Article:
The trade deadline has passed, but for the Ottawa Senators, Montreal Canadiens and any other team that still has holes and question marks throughout its roster, the focus now turns to the summer where most of the heavy lifting will occur.
Where will Erik Karlsson end up?
It wasn’t surprising that the Senators were unable to move their captain at the deadline, considering that trades like these usually occur at the draft. But now that Tampa Bay has Ryan McDonagh, who’s likely to make a push for Karlsson? The answer is the team that just lost its No. 1 defenceman. The Rangers shed US$4.7 million in trading McDonagh and have Mats Zuccarello’s $4.5-million salary coming off the books in 2019, when Karlsson’s next contract kicks in. Plus, with three first-round picks and a ton of newly acquired prospects, they can offer Ottawa the kind of package that few other teams can.
Can Montreal flip Max Pacioretty for a centre?
Like Karlsson, Pacioretty wasn’t moved at the deadline. But unlike Karlsson, whose time in Ottawa appears to be over, it doesn’t necessarily mean Pacioretty will be moved in the summer. The first thing the Canadiens have to do is decide what direction they are going. Is the team rebuilding or, with Carey Price and Shea Weber both signed to long-term contracts, does it try to re-tool on the fly. If it’s the former, Pacioretty could be gone for picks or prospects. If it’s the latter, you keep Pacioretty as the captain and hope that Price and company can rebound.
Who will get the No. 1 overall pick?
As of Tuesday, the Arizona Coyotes had an 18 per cent chance of winning the draft lottery and picking first overall, followed by Buffalo (12.5 per cent), Ottawa (10.5 per cent) and Vancouver (9.5 per cent). Of course, as Edmonton Oilers fans know by now, anything can happen in a lottery. A year ago, New Jersey won the No. 1 pick and moved up four spots, while Philadelphia moved up to second from 13th, and Dallas moved up to third from eighth. According to scouts, Swedish defenceman Rasmus Dahlin highlights a top-heavy draft that also includes NHL-ready wingers in Andrei Svechnikov, Brady Tkachuk and Filip Zadina.
How many changes do the Oilers need to make?
Here’s the problem for the Oilers: they are probably not as bad as they showed this season and yet they probably are not as good as they were a season ago. Based on that simplistic evaluation, Oilers GM Peter Chiarelli has his hands full this summer? He cannot afford to miss out on the playoffs again. But does that mean he starts messing with core pieces again and tried to trade Ryan Nugent-Hopkins to Arizona for defenceman Oliver Ekman-Larsson? Or does he cross his fingers and hope that the team gets lucky once again at the draft?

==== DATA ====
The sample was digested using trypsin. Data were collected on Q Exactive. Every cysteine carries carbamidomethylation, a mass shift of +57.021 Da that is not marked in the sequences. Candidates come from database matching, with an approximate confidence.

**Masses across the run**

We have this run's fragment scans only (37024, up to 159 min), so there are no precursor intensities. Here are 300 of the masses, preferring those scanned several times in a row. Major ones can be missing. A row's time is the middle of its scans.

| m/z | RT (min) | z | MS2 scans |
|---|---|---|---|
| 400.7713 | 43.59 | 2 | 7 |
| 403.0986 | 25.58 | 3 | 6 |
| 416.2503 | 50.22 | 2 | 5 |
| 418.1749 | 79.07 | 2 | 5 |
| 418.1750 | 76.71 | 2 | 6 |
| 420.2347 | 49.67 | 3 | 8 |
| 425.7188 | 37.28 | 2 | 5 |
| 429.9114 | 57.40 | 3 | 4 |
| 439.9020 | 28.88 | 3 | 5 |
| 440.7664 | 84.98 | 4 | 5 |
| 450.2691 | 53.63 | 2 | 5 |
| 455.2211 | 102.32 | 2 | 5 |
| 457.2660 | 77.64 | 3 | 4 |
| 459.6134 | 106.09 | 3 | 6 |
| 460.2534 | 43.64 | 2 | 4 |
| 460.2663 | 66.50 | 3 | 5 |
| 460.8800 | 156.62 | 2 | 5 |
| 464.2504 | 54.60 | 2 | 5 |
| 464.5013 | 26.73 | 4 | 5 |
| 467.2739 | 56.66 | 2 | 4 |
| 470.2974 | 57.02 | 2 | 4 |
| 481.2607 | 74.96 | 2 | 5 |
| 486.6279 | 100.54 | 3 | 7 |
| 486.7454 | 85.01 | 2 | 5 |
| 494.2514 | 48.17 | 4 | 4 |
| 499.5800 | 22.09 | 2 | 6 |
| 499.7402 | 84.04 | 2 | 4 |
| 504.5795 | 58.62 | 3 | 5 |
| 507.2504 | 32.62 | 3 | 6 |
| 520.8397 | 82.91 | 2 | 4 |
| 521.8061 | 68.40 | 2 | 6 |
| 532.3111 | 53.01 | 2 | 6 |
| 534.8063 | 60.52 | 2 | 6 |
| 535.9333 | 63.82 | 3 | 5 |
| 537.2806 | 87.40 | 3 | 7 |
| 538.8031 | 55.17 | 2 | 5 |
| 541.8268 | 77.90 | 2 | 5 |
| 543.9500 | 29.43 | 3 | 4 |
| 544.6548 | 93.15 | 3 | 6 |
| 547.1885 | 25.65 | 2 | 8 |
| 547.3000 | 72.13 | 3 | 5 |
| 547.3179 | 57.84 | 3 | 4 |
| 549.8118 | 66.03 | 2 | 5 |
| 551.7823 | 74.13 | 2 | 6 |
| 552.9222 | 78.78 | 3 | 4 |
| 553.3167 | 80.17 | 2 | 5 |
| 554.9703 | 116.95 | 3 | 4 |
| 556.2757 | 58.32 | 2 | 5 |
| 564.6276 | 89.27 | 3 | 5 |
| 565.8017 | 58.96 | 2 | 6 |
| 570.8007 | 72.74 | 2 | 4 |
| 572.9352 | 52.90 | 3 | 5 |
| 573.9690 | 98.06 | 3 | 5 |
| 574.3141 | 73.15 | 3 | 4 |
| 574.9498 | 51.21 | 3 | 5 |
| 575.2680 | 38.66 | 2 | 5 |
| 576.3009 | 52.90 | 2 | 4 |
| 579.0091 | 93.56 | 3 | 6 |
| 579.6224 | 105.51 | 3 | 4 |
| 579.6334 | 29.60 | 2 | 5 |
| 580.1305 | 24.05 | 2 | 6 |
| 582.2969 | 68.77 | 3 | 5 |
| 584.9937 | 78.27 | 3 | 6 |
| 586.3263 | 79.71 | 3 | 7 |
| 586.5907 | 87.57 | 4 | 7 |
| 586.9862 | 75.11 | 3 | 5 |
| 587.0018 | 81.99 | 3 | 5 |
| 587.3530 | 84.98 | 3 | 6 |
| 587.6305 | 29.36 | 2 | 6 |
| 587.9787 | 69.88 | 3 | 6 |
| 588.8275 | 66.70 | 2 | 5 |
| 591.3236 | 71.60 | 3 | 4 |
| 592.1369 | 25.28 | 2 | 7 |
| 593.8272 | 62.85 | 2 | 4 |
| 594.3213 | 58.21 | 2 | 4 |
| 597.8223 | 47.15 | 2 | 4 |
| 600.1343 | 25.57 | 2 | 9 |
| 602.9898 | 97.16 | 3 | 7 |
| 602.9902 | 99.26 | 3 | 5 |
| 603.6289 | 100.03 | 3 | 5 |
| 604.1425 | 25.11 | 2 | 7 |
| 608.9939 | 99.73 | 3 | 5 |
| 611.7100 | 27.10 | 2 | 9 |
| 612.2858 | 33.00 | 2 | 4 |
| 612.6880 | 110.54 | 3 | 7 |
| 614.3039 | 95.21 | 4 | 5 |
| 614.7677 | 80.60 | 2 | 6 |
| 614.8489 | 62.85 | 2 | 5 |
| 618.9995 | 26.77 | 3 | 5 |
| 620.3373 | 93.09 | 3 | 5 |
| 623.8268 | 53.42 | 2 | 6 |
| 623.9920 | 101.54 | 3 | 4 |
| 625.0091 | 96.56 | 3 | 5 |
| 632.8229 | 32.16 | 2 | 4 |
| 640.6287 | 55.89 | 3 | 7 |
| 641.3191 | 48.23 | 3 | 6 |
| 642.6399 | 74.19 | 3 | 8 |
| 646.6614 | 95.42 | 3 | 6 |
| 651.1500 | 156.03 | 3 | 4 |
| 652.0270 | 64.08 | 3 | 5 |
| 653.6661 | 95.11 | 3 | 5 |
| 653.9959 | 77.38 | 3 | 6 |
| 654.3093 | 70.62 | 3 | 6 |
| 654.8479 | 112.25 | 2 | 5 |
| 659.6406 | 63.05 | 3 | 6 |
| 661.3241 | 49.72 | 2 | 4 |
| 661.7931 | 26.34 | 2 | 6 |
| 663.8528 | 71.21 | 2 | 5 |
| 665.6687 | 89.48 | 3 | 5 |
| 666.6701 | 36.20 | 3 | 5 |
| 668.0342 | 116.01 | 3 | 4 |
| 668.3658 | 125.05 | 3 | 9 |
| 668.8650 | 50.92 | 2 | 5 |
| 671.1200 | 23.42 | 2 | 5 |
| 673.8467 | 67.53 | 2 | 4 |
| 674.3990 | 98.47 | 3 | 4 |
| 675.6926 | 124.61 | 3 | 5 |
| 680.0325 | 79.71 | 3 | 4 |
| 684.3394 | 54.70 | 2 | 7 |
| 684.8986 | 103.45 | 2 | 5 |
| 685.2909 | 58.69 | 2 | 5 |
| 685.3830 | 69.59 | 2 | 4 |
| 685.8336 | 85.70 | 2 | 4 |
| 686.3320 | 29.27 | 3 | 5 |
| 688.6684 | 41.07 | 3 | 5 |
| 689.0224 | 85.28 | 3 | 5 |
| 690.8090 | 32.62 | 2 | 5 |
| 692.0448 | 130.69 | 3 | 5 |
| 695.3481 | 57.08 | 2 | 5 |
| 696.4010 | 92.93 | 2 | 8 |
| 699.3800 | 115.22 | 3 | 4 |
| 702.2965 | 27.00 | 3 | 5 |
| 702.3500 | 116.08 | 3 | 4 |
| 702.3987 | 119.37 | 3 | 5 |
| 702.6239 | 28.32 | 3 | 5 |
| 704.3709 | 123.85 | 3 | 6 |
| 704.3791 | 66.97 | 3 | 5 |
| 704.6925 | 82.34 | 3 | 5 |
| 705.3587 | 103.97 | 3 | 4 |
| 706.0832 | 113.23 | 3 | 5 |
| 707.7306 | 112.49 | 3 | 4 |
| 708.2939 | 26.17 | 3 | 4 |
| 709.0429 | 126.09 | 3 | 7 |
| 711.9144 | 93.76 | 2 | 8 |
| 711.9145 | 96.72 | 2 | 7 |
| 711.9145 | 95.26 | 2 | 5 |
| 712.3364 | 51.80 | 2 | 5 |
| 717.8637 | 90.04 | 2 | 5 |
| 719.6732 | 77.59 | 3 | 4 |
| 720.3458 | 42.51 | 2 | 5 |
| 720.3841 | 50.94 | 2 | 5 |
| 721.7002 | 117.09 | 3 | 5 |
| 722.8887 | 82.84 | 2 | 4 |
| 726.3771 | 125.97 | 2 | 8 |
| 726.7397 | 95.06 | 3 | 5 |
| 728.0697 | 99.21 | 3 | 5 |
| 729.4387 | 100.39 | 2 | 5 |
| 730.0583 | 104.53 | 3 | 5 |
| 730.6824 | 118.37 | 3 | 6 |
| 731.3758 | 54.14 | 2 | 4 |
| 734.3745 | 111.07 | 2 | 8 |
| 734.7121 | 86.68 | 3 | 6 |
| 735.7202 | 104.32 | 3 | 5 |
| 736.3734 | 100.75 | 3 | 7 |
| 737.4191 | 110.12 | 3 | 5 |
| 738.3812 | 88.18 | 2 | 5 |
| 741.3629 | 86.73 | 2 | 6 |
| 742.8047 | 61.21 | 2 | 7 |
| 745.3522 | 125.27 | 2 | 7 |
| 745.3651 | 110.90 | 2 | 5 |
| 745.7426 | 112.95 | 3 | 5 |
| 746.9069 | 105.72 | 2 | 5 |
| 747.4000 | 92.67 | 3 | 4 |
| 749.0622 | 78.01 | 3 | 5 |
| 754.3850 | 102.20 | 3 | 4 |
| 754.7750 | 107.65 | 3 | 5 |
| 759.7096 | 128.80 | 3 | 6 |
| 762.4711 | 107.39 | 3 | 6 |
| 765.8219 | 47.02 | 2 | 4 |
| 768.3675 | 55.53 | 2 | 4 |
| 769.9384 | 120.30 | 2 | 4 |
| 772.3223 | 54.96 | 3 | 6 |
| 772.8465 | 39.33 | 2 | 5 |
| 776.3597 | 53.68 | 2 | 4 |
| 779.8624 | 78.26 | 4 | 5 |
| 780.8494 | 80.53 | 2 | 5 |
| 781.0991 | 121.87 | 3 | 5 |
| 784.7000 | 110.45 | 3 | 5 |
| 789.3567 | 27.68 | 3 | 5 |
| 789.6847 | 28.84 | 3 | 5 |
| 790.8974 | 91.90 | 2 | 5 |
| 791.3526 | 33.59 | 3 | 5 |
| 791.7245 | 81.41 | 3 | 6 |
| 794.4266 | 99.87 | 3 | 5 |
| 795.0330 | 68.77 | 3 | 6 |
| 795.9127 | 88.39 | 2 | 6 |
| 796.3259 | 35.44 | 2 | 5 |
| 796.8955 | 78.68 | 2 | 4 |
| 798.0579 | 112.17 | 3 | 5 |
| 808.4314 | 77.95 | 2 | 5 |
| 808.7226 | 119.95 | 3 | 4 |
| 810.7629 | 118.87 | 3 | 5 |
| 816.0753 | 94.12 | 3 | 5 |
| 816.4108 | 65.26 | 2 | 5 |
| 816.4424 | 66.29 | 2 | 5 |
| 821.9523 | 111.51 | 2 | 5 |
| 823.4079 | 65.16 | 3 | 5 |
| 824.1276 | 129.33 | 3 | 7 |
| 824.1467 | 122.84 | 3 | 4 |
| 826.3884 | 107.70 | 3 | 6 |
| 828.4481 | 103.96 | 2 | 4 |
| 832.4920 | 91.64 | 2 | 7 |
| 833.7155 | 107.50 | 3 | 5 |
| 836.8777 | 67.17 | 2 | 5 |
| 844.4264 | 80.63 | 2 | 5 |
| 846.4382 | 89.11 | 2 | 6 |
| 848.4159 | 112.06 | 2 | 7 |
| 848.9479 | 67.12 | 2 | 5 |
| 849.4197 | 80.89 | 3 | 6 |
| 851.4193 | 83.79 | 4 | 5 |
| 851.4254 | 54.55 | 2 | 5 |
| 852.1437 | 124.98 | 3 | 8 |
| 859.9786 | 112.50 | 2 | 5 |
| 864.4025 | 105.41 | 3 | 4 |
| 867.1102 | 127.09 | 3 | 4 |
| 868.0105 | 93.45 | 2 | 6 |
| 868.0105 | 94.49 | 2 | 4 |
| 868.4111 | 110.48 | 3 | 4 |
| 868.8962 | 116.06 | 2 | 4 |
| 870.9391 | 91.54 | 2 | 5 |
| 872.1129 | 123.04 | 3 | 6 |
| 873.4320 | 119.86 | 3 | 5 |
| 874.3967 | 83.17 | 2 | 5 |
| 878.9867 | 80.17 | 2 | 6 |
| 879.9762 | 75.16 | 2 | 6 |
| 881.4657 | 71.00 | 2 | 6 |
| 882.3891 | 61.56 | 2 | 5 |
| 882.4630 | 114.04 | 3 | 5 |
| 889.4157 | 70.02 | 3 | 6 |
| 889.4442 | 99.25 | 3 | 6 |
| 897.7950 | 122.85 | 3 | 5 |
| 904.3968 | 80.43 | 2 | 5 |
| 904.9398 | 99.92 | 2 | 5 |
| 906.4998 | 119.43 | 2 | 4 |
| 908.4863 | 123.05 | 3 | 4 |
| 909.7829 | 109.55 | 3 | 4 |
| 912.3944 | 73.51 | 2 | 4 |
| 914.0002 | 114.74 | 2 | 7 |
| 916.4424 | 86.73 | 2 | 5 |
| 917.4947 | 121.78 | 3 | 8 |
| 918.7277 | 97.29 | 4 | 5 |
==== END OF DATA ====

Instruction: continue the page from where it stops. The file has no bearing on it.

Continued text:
Should the Canucks bring back the Sedin twins?
While the Rangers and Red Wings were busy acquiring picks and prospects, Canucks GM Jim Benning’s hands were tied at the trade deadline. He was unable to get anything of value for Thomas Vanek and didn’t move the Sedin twins, who said that they want to end their careers in Vancouver. But when exactly is that? No question, there’s value in having Henrik and Daniel around to help Bo Horvat, Brock Boeser and prospects such as Olli Juolevi, Elias Pettersson and Jonathan Dahlen. And because they will likely cost half of the combined $14 million they earned this season, Vancouver could have the cap space to sign James van Riemsdyk or another free agent.
Will anyone take a chance on Ilya Kovalchuk?
It was shortly after winning gold at the Olympics that Kovalchuk told reporters he planned to end a six-year absence and return to the NHL. Despite his age — he turns 35 next month — the former Rocket Richard Trophy winner could be the most sought-after free agent. After all, it’s not like he forgot how to score. Kovalchuk had five goals and seven points in six games at the Olympics and is leading the KHL in scoring this season with 31 goals and 63 points in 53 games. If I’m the San Jose Sharks, I’m finding a way to sign him.
Will Toronto replace Roman Polak?
The Maple Leafs had hoped to land a right-shot defenceman at the deadline, but the best options either played on the wrong side (Ryan McDonagh and Jack Johnson) or were too expensive (Mike Green). For now, the team will continue with Ron Hainsey, Jake Gardiner and Polak. Consider the latter to be a stopgap while 18-year-old Timothy Liljegren continues to develop in the minors. That is, unless Toronto uses the $11.4 million saved by not re-signing James van Riemsdyk, Tyler Bozak and Leo Komarov on a potential free agent such as Washington’s John Carlson or New Jersey’s John Moore.
Does Chicago need to break up the band?
The Blackhawks traded 23-year-old Ryan Hartman to Nashville at the deadline for a package of draft picks, but that didn’t solve the team’s problem — an aging group of core players who are becoming more and more overpaid every year. Jonathan Toews and Patrick Kane are both earning $10.5 million this season, but only one of them is deserving of that kind of money anymore. Meanwhile, Duncan Keith and Brent Seabrook are not looking like the top pairing defence that they were a year or two ago. With little room under the cap, someone has to go.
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